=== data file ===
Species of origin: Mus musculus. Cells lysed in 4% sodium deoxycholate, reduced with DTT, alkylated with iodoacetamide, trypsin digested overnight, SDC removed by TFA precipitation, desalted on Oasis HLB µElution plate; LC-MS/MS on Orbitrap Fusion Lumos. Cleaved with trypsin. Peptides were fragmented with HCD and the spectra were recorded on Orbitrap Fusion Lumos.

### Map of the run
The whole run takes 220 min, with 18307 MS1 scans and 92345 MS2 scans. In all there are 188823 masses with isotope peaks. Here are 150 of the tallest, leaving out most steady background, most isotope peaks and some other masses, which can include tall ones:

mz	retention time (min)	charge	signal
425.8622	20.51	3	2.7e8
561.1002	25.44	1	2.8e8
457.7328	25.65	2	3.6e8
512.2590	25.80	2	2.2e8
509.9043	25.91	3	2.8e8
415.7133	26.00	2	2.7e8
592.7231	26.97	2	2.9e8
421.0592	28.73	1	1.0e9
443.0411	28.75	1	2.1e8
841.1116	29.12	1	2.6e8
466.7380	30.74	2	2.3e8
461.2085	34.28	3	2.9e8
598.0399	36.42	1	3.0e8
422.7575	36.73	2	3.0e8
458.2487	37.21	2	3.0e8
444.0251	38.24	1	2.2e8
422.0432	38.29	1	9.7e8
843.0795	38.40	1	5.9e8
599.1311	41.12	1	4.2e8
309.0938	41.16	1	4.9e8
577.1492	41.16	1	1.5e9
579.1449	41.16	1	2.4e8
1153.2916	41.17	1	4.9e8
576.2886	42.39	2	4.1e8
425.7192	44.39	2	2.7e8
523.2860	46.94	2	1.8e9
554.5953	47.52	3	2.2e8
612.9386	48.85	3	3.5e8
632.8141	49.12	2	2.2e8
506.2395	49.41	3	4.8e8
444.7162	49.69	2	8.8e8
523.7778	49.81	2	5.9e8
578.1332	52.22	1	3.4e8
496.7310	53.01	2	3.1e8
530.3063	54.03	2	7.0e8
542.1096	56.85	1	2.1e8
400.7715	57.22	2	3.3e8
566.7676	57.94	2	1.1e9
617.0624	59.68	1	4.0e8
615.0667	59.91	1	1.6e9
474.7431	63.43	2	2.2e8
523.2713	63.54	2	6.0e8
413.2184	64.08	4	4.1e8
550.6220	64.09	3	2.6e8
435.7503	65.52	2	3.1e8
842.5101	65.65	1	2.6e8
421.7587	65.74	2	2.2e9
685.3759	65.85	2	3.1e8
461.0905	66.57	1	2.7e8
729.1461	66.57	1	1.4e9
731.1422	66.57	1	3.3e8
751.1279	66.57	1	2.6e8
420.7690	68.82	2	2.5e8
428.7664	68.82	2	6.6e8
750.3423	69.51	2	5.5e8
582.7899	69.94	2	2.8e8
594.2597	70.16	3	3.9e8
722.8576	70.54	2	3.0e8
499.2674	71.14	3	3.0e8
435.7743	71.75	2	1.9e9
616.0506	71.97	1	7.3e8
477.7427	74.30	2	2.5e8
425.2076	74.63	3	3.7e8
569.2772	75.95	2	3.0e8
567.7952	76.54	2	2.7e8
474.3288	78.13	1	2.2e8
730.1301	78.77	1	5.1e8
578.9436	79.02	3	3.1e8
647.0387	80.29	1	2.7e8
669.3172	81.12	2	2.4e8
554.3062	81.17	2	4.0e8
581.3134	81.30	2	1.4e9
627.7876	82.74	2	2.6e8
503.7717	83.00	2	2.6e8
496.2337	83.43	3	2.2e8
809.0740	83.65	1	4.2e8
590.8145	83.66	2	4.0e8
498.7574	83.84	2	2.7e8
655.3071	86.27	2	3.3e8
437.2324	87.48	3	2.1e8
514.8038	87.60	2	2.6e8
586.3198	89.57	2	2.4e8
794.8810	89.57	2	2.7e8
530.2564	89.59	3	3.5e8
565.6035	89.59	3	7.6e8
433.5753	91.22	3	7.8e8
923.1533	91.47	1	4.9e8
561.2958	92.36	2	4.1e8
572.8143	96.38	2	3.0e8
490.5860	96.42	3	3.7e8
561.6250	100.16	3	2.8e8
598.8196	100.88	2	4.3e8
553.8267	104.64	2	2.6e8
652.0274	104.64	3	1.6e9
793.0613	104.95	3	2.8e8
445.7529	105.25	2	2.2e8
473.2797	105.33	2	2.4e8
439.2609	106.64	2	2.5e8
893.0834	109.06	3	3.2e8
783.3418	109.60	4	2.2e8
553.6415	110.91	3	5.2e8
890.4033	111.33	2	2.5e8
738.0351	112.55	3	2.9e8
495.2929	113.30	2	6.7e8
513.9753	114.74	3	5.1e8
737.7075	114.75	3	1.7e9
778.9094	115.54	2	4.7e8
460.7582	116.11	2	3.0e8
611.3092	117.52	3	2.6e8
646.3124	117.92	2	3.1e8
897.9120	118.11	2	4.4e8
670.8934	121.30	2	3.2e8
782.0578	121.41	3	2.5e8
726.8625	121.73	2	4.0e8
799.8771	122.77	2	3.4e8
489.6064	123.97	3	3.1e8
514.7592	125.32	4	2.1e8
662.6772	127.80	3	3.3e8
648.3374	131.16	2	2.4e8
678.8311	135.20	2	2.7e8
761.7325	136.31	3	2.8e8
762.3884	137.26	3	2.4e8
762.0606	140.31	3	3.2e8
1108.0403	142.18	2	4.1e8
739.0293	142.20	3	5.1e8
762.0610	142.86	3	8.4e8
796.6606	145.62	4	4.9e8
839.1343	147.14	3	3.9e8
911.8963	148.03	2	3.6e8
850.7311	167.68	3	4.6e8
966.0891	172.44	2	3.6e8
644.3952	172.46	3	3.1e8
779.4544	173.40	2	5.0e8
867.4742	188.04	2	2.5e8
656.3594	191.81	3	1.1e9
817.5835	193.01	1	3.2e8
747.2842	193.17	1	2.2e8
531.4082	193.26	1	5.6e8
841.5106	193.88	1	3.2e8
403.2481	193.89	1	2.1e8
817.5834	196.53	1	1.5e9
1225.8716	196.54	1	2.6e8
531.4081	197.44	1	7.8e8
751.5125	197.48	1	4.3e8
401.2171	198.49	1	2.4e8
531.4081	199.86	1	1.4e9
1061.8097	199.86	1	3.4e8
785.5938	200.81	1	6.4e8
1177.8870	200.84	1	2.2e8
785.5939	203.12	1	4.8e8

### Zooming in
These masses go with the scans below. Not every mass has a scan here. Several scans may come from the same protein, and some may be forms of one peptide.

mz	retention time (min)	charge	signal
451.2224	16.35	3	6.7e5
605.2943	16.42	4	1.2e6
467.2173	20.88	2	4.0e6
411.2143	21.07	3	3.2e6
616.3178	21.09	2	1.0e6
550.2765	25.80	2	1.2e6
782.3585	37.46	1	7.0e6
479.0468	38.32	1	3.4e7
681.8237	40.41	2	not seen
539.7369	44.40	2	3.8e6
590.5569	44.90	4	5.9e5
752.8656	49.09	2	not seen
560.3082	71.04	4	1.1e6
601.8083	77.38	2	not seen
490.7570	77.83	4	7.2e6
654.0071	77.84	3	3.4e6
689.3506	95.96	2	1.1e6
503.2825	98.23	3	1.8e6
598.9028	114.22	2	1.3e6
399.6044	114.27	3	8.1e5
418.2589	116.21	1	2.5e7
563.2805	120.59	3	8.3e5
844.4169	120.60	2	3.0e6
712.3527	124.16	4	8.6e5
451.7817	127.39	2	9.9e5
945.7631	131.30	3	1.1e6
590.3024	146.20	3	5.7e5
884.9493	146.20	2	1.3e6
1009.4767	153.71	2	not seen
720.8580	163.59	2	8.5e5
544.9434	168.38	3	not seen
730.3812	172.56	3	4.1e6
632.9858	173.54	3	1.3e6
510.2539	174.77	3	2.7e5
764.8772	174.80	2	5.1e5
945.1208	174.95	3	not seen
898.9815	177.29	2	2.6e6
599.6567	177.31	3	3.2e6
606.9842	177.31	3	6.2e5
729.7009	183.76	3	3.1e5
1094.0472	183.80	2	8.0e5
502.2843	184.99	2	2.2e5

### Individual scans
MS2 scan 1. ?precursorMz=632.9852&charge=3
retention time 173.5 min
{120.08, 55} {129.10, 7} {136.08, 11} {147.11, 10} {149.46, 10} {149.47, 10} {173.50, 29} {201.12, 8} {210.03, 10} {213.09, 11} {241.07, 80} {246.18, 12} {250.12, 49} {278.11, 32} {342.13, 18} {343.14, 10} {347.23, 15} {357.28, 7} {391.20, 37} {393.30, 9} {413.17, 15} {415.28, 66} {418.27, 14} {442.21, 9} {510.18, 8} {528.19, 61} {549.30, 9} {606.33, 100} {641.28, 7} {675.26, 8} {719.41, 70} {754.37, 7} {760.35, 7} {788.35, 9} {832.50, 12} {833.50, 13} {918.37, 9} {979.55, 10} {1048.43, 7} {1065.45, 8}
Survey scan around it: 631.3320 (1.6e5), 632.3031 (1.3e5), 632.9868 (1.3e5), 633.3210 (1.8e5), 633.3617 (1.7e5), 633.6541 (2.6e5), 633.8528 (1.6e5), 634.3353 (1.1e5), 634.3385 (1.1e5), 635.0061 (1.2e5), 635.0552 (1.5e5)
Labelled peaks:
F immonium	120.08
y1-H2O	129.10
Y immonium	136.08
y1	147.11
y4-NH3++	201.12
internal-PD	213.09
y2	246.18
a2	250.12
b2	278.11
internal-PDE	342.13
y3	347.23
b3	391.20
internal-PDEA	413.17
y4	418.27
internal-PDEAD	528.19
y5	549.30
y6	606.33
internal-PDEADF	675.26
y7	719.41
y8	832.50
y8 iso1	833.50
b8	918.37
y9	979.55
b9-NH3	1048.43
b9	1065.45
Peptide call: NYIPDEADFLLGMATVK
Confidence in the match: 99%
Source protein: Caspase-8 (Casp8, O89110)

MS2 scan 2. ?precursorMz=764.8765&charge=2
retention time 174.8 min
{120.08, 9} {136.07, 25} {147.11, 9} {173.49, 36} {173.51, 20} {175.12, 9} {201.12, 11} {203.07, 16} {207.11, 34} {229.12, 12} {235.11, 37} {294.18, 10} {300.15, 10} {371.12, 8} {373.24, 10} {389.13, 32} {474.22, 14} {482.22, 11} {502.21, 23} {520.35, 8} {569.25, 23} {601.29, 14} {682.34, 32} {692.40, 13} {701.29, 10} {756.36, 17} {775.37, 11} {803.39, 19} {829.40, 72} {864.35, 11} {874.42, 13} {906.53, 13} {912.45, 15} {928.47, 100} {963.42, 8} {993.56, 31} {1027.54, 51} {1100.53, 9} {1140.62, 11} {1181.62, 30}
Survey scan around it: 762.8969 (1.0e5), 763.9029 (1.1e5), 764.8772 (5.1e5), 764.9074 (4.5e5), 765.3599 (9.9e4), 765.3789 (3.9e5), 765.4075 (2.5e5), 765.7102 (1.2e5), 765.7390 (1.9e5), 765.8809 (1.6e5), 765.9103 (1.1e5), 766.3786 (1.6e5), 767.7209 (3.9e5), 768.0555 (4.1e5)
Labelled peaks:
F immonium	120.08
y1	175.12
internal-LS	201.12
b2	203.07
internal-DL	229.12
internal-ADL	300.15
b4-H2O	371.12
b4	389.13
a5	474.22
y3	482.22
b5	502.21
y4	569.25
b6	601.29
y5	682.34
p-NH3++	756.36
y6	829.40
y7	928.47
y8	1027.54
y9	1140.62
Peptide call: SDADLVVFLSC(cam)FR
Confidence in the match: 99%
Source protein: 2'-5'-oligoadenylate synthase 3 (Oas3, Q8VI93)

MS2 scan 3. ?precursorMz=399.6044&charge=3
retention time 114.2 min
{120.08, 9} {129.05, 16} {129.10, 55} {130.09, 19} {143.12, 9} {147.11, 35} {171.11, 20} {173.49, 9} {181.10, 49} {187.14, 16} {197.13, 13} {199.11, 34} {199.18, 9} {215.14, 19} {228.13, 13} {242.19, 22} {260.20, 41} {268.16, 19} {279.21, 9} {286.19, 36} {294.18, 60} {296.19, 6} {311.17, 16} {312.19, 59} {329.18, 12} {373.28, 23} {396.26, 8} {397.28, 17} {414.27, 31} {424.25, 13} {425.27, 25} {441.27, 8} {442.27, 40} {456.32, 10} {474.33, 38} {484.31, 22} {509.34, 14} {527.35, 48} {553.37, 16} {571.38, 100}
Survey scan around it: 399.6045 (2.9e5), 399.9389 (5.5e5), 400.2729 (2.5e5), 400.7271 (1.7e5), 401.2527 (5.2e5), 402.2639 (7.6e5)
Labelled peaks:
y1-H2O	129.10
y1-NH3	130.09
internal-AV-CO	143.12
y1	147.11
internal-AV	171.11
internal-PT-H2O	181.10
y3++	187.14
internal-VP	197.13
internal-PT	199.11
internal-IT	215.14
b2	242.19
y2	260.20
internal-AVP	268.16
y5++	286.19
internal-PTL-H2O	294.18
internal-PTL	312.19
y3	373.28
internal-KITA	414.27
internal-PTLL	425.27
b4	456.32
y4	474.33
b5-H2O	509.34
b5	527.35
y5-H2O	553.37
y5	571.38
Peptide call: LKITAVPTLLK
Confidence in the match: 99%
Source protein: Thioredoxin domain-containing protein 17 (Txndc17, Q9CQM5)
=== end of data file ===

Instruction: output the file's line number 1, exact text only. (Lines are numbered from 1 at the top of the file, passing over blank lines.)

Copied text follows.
Species of origin: Mus musculus. Cells lysed in 4% sodium deoxycholate, reduced with DTT, alkylated with iodoacetamide, trypsin digested overnight, SDC removed by TFA precipitation, desalted on Oasis HLB µElution plate; LC-MS/MS on Orbitrap Fusion Lumos. Cleaved with trypsin. Peptides were fragmented with HCD and the spectra were recorded on Orbitrap Fusion Lumos.